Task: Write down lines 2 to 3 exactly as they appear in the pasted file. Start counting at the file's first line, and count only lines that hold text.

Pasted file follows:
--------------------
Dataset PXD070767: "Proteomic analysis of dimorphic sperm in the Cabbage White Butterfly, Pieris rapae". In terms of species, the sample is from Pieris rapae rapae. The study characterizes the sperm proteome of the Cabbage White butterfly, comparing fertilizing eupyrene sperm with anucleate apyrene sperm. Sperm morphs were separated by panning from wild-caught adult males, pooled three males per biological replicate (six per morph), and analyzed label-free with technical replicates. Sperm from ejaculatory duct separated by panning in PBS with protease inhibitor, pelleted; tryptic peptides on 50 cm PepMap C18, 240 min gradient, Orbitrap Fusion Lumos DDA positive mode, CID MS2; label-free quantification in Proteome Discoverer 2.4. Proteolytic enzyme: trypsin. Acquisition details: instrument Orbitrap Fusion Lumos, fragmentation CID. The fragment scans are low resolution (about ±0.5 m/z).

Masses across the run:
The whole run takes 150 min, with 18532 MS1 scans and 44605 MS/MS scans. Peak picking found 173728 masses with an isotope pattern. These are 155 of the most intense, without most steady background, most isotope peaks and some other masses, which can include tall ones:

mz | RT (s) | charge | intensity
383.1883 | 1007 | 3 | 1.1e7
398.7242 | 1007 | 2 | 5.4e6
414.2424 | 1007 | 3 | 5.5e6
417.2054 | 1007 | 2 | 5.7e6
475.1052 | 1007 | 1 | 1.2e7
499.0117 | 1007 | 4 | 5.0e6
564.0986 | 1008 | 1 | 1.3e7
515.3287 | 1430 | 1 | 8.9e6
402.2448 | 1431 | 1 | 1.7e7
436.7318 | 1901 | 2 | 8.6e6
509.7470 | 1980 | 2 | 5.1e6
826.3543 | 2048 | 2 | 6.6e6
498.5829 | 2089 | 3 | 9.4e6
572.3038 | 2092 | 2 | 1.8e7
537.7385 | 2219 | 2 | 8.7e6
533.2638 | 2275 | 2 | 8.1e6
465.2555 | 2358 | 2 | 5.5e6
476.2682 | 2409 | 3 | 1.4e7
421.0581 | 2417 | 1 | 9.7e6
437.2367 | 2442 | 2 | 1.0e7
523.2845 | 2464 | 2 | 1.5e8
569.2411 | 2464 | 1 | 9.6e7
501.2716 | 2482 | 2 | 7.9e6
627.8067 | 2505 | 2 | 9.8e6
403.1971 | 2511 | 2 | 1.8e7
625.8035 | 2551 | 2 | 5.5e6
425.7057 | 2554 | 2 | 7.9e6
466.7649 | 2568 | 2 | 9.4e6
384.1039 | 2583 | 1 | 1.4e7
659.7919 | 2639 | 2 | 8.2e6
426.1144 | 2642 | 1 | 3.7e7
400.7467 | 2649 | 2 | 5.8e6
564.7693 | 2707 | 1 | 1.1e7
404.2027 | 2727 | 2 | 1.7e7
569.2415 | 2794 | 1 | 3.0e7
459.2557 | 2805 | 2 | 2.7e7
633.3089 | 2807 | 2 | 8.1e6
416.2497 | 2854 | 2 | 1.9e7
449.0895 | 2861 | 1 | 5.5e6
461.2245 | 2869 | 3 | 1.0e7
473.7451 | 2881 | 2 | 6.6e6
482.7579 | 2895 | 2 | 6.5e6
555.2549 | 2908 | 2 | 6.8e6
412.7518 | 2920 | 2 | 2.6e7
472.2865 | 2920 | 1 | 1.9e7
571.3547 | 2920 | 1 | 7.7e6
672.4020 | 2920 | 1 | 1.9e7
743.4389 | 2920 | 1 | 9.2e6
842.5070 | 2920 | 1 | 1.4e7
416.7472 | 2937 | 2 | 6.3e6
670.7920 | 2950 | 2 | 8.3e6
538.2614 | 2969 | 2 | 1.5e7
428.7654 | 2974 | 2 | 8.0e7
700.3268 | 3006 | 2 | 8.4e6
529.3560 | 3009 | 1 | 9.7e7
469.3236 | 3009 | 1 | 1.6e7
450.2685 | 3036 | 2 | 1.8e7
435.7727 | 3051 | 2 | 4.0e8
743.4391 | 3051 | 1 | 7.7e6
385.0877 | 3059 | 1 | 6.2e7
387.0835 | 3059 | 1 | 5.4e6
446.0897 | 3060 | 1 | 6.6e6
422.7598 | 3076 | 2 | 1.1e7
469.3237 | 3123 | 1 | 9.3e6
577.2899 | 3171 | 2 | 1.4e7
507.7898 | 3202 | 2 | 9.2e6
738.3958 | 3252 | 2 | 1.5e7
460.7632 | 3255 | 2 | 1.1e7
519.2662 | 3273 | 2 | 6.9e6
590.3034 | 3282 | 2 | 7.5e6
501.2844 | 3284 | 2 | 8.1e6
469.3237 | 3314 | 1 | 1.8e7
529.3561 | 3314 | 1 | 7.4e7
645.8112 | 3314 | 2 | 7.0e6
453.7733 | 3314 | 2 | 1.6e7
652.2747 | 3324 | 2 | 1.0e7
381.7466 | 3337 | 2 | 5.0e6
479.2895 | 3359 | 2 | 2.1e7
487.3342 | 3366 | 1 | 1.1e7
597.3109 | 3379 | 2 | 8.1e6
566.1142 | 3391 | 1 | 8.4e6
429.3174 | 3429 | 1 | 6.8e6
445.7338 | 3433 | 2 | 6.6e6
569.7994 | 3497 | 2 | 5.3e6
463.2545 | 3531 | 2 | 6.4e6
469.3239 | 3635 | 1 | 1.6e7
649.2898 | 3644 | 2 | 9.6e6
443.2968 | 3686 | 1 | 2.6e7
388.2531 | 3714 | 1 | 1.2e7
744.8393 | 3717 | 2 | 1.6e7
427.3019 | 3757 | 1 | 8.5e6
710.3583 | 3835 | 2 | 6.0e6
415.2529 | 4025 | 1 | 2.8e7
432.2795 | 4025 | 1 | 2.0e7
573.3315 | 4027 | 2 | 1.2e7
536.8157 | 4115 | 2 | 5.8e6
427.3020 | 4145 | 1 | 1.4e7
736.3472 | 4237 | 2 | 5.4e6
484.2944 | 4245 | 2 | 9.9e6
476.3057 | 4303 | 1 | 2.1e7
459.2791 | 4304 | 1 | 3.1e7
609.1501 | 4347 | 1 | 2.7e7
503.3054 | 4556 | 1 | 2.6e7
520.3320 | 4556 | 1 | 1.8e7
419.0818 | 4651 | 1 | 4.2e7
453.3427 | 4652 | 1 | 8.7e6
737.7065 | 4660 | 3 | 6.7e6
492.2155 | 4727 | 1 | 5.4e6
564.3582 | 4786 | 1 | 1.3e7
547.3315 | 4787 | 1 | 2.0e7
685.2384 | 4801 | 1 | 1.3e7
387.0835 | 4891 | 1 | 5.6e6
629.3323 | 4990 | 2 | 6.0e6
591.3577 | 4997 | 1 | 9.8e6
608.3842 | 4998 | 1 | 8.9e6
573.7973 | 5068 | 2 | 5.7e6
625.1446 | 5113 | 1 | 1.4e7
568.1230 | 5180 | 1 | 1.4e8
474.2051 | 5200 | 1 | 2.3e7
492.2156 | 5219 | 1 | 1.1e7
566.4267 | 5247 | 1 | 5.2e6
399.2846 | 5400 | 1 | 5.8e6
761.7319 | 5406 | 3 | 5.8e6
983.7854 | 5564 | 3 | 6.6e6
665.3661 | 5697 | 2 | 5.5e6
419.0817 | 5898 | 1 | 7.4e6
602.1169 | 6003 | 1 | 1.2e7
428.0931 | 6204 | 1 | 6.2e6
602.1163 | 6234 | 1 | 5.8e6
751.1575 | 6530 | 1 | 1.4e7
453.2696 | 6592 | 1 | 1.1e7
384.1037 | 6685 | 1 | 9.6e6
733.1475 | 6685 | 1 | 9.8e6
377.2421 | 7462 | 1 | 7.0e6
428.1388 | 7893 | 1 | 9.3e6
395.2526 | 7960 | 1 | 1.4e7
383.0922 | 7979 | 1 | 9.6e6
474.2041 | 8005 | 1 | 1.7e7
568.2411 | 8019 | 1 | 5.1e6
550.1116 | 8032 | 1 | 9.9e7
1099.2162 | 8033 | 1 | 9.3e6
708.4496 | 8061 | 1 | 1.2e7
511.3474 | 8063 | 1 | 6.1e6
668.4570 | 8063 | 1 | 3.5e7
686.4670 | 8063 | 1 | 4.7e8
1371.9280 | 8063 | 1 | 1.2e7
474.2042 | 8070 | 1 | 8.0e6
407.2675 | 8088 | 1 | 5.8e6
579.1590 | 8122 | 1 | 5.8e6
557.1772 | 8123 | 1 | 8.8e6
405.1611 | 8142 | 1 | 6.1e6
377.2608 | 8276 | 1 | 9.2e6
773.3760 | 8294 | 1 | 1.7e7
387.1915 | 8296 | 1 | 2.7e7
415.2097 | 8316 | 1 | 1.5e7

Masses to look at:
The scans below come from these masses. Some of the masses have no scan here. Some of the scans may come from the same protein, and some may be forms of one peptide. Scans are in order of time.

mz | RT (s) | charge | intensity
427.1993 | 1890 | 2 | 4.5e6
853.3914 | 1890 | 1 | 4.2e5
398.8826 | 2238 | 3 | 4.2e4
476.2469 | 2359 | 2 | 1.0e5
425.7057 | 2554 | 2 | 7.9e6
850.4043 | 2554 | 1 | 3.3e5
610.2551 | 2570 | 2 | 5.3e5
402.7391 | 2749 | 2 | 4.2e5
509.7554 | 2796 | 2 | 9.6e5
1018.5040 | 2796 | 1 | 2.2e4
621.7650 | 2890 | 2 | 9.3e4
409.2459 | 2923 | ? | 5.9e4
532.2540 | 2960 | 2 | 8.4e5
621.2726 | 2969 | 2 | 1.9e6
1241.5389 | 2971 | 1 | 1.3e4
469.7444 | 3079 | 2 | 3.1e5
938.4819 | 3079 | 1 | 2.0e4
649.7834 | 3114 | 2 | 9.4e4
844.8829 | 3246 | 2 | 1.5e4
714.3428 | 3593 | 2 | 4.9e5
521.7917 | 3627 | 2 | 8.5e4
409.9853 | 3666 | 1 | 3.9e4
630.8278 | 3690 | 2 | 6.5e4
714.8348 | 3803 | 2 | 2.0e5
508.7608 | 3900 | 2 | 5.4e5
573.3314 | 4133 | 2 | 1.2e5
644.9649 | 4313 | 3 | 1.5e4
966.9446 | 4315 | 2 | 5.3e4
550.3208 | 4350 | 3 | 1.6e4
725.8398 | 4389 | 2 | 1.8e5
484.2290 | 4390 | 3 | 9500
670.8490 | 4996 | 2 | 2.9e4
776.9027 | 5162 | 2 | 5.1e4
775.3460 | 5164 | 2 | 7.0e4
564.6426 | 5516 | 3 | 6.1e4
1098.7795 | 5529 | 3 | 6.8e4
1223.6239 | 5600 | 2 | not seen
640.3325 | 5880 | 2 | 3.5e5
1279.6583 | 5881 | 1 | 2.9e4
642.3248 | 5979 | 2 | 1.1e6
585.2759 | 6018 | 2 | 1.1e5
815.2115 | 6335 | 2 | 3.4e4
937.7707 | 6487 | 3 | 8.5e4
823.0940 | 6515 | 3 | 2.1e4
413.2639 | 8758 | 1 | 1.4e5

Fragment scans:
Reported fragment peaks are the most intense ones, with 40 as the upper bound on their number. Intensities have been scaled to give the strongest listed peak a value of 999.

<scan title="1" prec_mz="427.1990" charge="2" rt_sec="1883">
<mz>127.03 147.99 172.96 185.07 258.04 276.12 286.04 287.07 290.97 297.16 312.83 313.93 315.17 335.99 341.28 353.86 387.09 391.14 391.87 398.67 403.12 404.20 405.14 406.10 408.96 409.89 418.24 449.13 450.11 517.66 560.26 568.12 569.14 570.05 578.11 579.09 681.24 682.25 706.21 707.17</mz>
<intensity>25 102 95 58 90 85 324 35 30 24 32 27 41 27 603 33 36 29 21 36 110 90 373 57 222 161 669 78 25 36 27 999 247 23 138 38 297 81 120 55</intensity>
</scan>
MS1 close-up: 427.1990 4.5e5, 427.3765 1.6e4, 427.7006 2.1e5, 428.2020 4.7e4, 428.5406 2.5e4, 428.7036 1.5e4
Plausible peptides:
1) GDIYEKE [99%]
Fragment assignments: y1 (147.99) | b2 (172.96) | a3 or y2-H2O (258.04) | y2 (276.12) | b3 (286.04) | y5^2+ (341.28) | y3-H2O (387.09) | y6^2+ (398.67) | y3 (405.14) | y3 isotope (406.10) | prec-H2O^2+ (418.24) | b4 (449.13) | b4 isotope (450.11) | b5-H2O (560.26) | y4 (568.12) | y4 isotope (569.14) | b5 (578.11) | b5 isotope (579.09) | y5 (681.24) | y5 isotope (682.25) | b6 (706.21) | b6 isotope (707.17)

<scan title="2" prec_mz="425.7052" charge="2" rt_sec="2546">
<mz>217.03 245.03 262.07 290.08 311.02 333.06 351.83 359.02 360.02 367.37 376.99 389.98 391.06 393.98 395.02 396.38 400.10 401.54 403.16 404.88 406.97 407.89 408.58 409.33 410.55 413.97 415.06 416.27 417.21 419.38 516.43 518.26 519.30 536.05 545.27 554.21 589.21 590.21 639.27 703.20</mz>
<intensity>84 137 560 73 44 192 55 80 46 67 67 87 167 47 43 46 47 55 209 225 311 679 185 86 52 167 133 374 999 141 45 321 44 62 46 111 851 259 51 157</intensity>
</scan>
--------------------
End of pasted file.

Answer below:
Masses across the run:
The whole run takes 150 min, with 18532 MS1 scans and 44605 MS/MS scans. Peak picking found 173728 masses with an isotope pattern. These are 155 of the most intense, without most steady background, most isotope peaks and some other masses, which can include tall ones: